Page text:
Prosecutors in Braunschweig said Monday that Winterkorn knew about the deceptive software since 2014.

The prosecutors' statement said that the defendants faced from six months to 10 years imprisonment if convicted, and that bonuses earned due to sales based on the deception could be forfeited.

DFW Airport to add 6th terminal

FORT WORTH, Texas — Talks are expected to begin this spring on adding a sixth passenger terminal at Dallas-Fort Worth International Airport, the main hub for American Airlines, aviation officials said.

Airport authorities said there's a good chance Terminal F could be built with design standards that allow more airplanes to park in a smaller space, the Fort Worth Star-Telegram reported.

Terminal F will probably not be the same shape as other terminals at DFW. Some 60% of DFW passengers are connecting for another flight, and the half-moon terminal design is not the best shape for connecting customers, said Sean Donohue, DFW Airport chief executive officer.

While the discussions around the construction of Terminal F are still introductory, it's likely the new terminal could be created without a parking garage, officials said, citing data indicating that about a quarter of car traffic at the airport comes from ride-share services such as Lyft and Uber.

Microsoft revamps behavior probes

REDMOND, Wash. — Microsoft is revamping its practices for investigating workplace allegations after a group of women shared stories of discrimination and sexual harassment.

CEO Satya Nadella sent a letter to employees about the changes Monday.

Nadella says the company is increasing support services for workers who say they've experienced misbehavior, including a new "Employee Advocacy Team" to help guide employees through investigations.

He says Microsoft will also require inclusivity training for all its roughly 16,000 managers, set new and more consistent disciplinary guidelines and create more transparency about the outcome of investigations.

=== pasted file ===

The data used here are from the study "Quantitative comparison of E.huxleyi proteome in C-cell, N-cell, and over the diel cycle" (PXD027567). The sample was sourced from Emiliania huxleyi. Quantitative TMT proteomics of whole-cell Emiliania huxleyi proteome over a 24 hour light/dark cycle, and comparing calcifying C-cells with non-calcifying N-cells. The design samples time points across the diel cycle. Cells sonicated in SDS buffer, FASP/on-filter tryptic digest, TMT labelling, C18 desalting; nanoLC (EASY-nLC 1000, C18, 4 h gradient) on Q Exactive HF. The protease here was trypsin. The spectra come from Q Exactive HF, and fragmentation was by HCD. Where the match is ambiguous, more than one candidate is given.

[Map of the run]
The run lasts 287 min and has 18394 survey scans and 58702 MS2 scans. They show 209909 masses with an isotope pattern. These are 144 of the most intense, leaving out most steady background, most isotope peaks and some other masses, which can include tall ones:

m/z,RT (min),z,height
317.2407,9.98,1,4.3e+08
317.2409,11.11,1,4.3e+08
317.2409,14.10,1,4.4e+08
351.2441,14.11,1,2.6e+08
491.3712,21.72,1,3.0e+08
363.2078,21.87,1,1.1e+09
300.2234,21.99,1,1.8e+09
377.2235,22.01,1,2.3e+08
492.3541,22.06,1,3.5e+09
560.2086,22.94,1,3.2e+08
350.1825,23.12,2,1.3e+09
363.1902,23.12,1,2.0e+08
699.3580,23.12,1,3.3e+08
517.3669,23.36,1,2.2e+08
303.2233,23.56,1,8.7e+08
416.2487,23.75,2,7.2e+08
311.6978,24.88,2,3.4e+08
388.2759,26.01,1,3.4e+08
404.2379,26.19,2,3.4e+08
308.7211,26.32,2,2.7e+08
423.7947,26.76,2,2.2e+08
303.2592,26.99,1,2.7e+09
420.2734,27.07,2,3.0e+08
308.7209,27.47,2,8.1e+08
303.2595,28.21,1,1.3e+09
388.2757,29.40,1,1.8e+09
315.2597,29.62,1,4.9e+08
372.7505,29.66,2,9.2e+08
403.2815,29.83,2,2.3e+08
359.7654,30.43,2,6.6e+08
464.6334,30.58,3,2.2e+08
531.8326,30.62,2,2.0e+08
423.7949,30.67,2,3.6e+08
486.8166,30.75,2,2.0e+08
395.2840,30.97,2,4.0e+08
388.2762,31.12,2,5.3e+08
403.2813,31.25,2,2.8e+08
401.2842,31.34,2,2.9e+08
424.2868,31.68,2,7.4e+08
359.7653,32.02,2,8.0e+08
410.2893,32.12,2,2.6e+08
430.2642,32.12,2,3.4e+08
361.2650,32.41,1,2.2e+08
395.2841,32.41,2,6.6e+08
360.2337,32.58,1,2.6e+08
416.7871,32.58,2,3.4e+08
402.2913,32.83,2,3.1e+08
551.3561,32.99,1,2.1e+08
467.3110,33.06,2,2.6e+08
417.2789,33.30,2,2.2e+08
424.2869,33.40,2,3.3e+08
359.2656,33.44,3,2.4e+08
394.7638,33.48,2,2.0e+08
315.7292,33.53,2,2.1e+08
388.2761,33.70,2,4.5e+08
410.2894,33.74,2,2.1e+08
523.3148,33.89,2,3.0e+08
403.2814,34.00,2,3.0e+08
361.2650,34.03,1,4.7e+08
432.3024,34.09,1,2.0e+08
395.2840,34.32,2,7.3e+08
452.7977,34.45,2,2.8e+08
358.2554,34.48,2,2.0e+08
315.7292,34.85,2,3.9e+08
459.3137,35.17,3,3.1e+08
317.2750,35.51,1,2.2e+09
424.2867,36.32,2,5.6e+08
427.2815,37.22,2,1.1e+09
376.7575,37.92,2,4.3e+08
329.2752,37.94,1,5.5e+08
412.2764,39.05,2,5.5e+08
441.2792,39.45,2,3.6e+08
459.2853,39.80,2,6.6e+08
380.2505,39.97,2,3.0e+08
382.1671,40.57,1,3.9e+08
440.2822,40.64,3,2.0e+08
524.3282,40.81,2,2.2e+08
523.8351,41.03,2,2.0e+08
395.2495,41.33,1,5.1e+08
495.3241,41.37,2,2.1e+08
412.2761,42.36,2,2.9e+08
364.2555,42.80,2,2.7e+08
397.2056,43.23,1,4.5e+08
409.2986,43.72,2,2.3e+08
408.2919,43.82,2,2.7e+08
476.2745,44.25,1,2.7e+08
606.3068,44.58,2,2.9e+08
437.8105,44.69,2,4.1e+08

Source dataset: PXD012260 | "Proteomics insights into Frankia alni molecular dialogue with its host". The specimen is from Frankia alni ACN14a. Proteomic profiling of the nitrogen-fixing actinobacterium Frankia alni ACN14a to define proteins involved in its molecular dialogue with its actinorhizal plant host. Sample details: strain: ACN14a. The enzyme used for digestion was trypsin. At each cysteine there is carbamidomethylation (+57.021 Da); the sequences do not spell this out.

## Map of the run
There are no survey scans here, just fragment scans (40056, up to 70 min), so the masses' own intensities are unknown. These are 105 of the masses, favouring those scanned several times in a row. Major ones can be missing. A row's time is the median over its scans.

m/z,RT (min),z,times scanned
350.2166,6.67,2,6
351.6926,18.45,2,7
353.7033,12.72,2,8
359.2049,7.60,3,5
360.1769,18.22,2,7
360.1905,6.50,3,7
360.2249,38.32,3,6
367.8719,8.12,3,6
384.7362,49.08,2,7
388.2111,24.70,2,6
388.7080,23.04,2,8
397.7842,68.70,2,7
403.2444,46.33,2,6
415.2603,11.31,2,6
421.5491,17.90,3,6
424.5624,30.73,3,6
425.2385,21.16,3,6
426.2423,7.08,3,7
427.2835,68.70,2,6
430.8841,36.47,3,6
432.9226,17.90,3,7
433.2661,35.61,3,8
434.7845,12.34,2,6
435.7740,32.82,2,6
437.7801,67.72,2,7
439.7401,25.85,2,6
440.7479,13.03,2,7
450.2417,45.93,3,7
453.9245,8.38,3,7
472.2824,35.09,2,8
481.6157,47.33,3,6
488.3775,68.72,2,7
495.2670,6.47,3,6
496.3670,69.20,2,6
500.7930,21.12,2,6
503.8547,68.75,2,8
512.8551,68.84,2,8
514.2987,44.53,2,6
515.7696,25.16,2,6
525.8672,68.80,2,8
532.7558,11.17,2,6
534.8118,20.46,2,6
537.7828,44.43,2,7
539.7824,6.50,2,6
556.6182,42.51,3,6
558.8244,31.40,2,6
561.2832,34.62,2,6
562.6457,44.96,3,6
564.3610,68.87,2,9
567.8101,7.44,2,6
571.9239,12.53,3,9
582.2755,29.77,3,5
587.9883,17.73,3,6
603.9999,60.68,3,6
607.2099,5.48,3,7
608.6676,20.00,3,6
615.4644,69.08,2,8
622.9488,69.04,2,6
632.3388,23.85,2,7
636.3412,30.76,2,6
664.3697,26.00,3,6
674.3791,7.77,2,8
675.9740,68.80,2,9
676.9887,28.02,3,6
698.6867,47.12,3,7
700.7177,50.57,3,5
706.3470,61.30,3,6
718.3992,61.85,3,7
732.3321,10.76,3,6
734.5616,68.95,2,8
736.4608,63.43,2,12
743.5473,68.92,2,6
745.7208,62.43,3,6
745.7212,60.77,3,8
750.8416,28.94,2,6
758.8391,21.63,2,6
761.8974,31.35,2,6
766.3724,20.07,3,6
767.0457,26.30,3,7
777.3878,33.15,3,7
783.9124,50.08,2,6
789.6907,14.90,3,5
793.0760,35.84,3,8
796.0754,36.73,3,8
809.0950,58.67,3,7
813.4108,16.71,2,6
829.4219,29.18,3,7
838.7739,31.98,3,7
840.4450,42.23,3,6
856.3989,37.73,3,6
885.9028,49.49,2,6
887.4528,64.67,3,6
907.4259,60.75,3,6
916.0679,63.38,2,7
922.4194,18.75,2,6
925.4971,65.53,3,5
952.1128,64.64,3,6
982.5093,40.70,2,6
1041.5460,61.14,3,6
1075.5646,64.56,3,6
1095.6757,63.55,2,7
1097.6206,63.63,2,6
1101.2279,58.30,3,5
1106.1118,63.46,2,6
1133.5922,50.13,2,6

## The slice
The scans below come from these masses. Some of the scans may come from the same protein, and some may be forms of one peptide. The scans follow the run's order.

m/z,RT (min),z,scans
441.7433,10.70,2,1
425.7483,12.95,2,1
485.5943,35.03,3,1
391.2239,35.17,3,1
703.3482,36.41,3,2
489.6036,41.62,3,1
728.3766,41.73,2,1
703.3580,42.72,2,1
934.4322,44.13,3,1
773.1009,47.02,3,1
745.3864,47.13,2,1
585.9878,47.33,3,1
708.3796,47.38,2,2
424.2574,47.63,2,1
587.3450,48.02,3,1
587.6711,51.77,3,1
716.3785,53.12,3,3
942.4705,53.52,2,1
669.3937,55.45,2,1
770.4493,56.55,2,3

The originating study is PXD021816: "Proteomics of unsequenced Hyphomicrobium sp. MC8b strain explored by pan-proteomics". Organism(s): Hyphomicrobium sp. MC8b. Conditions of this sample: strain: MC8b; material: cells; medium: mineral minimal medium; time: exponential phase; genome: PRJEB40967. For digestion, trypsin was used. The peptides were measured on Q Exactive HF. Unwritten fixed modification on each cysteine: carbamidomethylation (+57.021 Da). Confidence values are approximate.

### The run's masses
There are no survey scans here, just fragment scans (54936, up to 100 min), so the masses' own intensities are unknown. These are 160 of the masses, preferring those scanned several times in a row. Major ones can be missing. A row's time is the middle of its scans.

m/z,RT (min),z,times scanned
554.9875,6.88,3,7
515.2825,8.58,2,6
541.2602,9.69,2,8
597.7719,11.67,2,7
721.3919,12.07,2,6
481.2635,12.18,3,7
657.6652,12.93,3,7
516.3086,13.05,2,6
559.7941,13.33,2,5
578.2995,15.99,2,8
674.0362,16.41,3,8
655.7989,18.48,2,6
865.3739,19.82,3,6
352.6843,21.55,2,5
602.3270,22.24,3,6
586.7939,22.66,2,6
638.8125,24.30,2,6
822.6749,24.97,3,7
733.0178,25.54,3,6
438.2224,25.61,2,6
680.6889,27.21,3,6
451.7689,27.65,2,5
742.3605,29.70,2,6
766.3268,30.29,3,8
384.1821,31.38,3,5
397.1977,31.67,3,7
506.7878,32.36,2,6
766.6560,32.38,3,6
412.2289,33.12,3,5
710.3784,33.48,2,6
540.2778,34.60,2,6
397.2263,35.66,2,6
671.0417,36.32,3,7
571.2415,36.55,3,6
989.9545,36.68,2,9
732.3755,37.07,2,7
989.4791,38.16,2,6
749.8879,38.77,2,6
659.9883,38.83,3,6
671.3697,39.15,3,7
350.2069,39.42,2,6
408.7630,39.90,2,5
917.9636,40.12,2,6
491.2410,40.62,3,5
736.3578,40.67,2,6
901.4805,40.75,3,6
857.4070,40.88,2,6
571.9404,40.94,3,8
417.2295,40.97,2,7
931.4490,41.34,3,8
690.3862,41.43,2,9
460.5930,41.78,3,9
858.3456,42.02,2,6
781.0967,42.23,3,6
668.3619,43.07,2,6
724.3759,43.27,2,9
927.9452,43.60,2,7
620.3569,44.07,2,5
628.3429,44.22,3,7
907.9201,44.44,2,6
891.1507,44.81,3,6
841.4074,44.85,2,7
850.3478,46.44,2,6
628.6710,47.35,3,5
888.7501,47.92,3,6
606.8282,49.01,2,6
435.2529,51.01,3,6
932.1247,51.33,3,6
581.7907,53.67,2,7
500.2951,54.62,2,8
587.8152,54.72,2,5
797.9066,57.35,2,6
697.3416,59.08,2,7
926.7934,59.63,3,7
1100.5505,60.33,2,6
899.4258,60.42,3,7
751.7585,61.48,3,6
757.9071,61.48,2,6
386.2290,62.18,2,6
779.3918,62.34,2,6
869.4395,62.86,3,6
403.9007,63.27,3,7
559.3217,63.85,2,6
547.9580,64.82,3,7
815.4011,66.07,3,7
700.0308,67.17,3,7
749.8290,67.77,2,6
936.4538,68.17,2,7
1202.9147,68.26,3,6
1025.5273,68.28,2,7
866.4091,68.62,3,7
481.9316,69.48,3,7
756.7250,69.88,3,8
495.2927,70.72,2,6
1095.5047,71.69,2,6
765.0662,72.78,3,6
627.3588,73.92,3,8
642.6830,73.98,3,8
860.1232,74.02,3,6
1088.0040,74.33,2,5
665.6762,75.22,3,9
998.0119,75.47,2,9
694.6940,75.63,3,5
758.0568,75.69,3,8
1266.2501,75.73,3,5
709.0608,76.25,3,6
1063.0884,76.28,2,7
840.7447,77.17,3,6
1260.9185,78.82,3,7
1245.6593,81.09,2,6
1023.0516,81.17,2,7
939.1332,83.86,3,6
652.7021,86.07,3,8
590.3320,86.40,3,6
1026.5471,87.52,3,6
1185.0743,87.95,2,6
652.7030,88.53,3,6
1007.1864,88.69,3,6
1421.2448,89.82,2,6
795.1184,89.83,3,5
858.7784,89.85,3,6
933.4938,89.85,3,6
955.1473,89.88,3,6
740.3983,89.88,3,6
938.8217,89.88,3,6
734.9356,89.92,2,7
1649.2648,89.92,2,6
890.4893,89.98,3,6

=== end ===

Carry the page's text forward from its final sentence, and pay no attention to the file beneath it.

The changes follow a large internal email chain started last month by employees sharing personal stories of experiencing misconduct. That caught the attention of top executives.

Lyft pulls electric bikes off road

NEW YORK — Lyft has pulled 3,000 electric bikes from the streets of New York, San Francisco and Washington, D.C., after customers complained the bikes were braking too hard.

A spokeswoman with the ride-hailing company said Monday they are aware of reports of injuries, but wouldn't specify the number of complaints it received. On Twitter, riders complained of being thrown over the handlebars.

Lyft removed the majority of its electric bikes, which can go up to 18 miles per hour, from the three cities on Sunday. Lyft is working with an engineering firm to determine the cause and did not estimate when the electric bikes would be back on the road.

The electric bikes in question were designed by Motivate, the largest bike share operator in the U.S., which Lyft bought in November. Motivate operates in New York City as Citi Bike, San Francisco as Ford GoBike and Washington D.C. as Capital Bikeshare.

Ga. displaced as top US pecan state

CARLSBAD, N.M. — New Mexico became the national leader in pecan production last year after Hurricane Michael struck down large swaths of Georgia's crop, new U.S. Department of Agriculture numbers show.

New Mexico produced about 90 million pounds of pecans in 2018 compared to Georgia's 56 million, the Carlsbad Current-Argus reports .

Georgia, traditionally the largest pecan-producing state, saw its crop crippled by the storm, cutting production by almost half from 107 million pounds.

Lenny Wells, associate professor of Horticulture with a focus on pecans at the University of Georgia, said 17 percent of the state's pecan acreage was lost to the storm.

Georgia lost about $100 million in pecan crops, $260 million in trees, and up to $200 million in future income, Wells said.

Russian firm to invest in Ky. mill

FRANKFORT, Ky. — An aluminum company planning to build a $1.7 billion plant in Appalachia is forming a partnership with a Russian company that until recently faced U.S. sanctions.

Russian aluminum giant Rusal wants to invest $200 million in an aluminum rolling mill that Braidy Industries intends to build near Ashland, Kentucky.

Rusal says it would assume a 40 percent ownership share in the mill in return for the investment. Braidy Industries would hold the other 60 percent share.

Braidy announced plans for the mill two years ago, but the project stalled as it worked to complete financing. Kentucky Gov. Matt Bevin, who is seeking re-election this year, touts the project as evidence of his leadership in bringing jobs to Appalachia.

The U.S. Treasury Department removed Rusal from its sanctions list in January.

Wire reports